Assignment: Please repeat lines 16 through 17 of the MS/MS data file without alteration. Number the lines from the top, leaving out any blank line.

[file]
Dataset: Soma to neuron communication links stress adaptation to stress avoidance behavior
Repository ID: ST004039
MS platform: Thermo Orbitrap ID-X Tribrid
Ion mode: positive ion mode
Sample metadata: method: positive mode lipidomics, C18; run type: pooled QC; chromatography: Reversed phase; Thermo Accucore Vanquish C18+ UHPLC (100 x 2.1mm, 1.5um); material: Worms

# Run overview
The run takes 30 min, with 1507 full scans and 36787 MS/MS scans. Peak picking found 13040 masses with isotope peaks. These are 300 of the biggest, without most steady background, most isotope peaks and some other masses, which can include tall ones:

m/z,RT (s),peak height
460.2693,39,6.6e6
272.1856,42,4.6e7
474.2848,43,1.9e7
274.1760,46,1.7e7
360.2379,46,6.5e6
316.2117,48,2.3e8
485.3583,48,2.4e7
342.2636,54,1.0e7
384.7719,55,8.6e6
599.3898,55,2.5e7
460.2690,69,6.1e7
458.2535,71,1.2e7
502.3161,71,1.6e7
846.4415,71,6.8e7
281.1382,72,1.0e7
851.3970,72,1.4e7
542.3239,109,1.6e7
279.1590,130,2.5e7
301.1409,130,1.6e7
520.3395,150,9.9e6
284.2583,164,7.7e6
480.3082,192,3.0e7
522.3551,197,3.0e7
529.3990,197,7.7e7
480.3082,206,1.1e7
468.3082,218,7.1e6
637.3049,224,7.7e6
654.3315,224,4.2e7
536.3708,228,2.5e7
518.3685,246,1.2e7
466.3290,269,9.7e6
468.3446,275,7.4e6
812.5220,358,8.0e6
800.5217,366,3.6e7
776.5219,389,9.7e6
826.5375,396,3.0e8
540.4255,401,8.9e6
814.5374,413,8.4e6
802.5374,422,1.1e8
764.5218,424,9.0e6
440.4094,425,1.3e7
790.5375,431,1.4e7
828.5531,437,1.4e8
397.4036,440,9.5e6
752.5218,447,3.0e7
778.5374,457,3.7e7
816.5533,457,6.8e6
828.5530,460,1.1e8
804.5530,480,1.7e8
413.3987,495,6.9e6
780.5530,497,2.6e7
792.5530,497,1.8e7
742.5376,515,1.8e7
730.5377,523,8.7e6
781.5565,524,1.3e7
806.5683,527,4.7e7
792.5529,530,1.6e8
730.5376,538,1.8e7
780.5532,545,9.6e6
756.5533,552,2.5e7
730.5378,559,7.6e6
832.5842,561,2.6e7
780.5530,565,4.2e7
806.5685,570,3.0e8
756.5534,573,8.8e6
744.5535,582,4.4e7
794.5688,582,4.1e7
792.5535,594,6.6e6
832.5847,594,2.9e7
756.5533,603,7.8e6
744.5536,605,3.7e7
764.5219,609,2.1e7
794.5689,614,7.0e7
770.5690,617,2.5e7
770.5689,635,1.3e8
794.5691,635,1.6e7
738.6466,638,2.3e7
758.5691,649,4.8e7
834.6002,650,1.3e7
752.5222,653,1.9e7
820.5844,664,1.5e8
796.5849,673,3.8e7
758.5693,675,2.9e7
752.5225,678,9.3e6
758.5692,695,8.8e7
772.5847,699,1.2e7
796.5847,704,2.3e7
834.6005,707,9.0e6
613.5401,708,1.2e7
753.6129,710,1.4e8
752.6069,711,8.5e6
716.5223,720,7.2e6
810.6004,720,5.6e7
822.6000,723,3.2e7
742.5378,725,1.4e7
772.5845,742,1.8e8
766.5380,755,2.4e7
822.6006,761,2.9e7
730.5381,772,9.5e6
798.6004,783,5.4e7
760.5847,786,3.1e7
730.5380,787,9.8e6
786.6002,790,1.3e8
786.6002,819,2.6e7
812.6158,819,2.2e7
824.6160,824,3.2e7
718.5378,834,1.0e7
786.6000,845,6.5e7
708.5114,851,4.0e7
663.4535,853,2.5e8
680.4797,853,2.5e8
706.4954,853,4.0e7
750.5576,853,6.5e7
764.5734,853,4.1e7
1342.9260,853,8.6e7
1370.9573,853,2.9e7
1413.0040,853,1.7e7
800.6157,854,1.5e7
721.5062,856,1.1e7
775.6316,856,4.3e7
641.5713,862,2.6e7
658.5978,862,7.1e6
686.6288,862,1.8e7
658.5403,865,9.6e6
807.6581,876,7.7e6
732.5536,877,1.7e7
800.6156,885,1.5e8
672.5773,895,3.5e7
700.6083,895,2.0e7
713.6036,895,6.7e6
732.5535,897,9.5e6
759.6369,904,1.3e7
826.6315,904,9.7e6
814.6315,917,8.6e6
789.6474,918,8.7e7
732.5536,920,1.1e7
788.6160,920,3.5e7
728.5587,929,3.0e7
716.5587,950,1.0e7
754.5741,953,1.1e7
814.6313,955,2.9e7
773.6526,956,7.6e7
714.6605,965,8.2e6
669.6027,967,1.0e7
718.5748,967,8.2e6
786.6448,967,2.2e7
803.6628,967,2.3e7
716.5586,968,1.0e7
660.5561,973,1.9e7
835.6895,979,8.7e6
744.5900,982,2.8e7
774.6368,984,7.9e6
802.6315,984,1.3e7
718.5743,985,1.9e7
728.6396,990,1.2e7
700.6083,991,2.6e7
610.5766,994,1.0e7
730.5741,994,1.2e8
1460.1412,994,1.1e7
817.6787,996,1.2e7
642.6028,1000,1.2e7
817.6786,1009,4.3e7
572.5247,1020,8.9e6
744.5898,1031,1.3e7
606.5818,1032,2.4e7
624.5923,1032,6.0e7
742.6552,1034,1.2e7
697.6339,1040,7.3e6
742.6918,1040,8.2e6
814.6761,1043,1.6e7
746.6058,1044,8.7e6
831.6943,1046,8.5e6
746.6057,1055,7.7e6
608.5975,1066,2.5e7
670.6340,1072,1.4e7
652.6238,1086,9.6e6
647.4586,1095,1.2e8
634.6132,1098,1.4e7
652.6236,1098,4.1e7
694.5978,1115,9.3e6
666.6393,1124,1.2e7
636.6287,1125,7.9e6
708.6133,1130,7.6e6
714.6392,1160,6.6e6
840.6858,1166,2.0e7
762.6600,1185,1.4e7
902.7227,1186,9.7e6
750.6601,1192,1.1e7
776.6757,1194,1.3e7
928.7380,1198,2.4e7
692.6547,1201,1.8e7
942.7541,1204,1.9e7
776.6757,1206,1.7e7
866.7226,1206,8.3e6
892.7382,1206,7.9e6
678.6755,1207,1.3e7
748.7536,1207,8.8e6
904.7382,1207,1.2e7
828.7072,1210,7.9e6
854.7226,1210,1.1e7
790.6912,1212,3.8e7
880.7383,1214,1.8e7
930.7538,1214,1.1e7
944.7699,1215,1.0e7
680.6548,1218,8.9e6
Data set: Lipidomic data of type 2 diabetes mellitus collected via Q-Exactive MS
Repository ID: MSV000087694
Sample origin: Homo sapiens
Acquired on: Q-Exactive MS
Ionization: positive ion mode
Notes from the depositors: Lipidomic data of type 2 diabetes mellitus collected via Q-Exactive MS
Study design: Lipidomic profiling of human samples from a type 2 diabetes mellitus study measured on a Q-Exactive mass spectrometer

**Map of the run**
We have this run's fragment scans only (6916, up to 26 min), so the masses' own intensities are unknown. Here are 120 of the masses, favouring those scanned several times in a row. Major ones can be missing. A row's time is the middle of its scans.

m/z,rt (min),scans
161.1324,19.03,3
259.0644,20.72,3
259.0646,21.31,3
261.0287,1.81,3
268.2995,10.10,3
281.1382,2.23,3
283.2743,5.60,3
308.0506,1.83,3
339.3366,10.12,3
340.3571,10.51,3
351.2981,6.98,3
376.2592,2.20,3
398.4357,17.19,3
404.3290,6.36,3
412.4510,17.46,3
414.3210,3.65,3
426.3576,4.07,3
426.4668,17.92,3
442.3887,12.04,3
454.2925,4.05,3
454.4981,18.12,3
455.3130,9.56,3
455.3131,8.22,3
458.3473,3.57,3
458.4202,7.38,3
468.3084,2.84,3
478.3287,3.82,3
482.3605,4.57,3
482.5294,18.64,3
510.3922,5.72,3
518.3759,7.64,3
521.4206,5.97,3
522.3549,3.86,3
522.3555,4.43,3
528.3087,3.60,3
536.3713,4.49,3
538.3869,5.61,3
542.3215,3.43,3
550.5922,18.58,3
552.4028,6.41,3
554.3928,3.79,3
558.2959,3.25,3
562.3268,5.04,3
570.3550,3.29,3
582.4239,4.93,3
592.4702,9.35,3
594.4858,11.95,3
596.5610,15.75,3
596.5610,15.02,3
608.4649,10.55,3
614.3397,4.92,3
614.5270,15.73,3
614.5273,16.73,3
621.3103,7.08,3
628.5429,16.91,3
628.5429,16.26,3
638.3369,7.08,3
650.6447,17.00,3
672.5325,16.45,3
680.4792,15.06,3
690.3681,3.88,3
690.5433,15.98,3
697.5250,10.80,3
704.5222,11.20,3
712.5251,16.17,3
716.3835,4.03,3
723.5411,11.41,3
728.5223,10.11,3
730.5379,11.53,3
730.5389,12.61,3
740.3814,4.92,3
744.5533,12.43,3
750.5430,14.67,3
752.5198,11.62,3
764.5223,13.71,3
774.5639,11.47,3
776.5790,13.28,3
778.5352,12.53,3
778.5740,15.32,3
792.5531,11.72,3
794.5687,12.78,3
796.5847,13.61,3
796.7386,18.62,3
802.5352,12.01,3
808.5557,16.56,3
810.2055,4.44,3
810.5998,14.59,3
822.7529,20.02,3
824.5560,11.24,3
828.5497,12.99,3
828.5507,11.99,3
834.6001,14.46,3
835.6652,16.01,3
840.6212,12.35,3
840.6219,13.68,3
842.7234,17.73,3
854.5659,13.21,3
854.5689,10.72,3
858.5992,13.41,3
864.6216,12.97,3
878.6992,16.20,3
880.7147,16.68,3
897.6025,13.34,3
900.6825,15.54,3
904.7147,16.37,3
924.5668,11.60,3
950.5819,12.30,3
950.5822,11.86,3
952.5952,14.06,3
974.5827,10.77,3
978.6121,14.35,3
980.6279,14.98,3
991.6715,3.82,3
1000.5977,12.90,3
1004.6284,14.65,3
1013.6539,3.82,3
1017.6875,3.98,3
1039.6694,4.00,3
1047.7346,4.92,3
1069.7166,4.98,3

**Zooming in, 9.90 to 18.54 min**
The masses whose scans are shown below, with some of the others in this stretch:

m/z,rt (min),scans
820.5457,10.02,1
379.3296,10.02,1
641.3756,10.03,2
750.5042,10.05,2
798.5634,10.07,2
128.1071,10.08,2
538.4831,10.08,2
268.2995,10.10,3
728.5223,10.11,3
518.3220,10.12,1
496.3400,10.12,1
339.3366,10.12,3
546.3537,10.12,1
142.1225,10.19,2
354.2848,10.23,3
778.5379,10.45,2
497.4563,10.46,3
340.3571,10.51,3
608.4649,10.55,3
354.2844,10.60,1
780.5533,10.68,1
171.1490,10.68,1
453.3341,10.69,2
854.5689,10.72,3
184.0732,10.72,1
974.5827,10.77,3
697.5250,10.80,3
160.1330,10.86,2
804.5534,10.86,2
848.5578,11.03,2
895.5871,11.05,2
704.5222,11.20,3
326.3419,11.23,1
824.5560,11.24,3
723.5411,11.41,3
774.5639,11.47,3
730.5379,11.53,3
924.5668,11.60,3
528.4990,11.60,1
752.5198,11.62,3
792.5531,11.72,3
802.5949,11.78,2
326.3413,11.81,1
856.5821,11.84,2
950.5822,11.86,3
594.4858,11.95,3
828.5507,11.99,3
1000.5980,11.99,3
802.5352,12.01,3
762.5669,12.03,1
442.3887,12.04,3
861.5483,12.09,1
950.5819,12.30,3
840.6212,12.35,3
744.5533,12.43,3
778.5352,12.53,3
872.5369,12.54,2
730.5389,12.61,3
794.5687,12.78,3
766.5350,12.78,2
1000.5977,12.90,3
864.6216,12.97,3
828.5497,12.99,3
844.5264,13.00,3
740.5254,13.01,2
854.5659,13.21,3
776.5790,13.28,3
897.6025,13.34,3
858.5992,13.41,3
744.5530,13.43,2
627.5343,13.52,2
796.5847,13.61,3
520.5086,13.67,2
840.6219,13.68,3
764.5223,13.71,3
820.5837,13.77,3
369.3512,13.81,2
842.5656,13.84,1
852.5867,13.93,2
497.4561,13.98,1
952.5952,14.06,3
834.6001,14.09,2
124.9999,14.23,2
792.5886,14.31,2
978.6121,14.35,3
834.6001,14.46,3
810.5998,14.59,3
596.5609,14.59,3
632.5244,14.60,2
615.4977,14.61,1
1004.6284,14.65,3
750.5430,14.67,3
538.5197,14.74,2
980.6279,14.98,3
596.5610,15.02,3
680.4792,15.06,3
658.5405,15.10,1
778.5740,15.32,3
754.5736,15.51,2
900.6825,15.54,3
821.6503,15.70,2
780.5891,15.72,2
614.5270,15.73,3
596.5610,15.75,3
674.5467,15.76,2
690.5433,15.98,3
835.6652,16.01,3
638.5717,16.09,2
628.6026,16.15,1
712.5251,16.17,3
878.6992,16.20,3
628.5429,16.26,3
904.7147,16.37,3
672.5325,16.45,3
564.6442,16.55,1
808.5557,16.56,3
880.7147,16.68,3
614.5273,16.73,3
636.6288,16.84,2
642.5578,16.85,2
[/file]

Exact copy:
342.2636,54,1.0e7
384.7719,55,8.6e6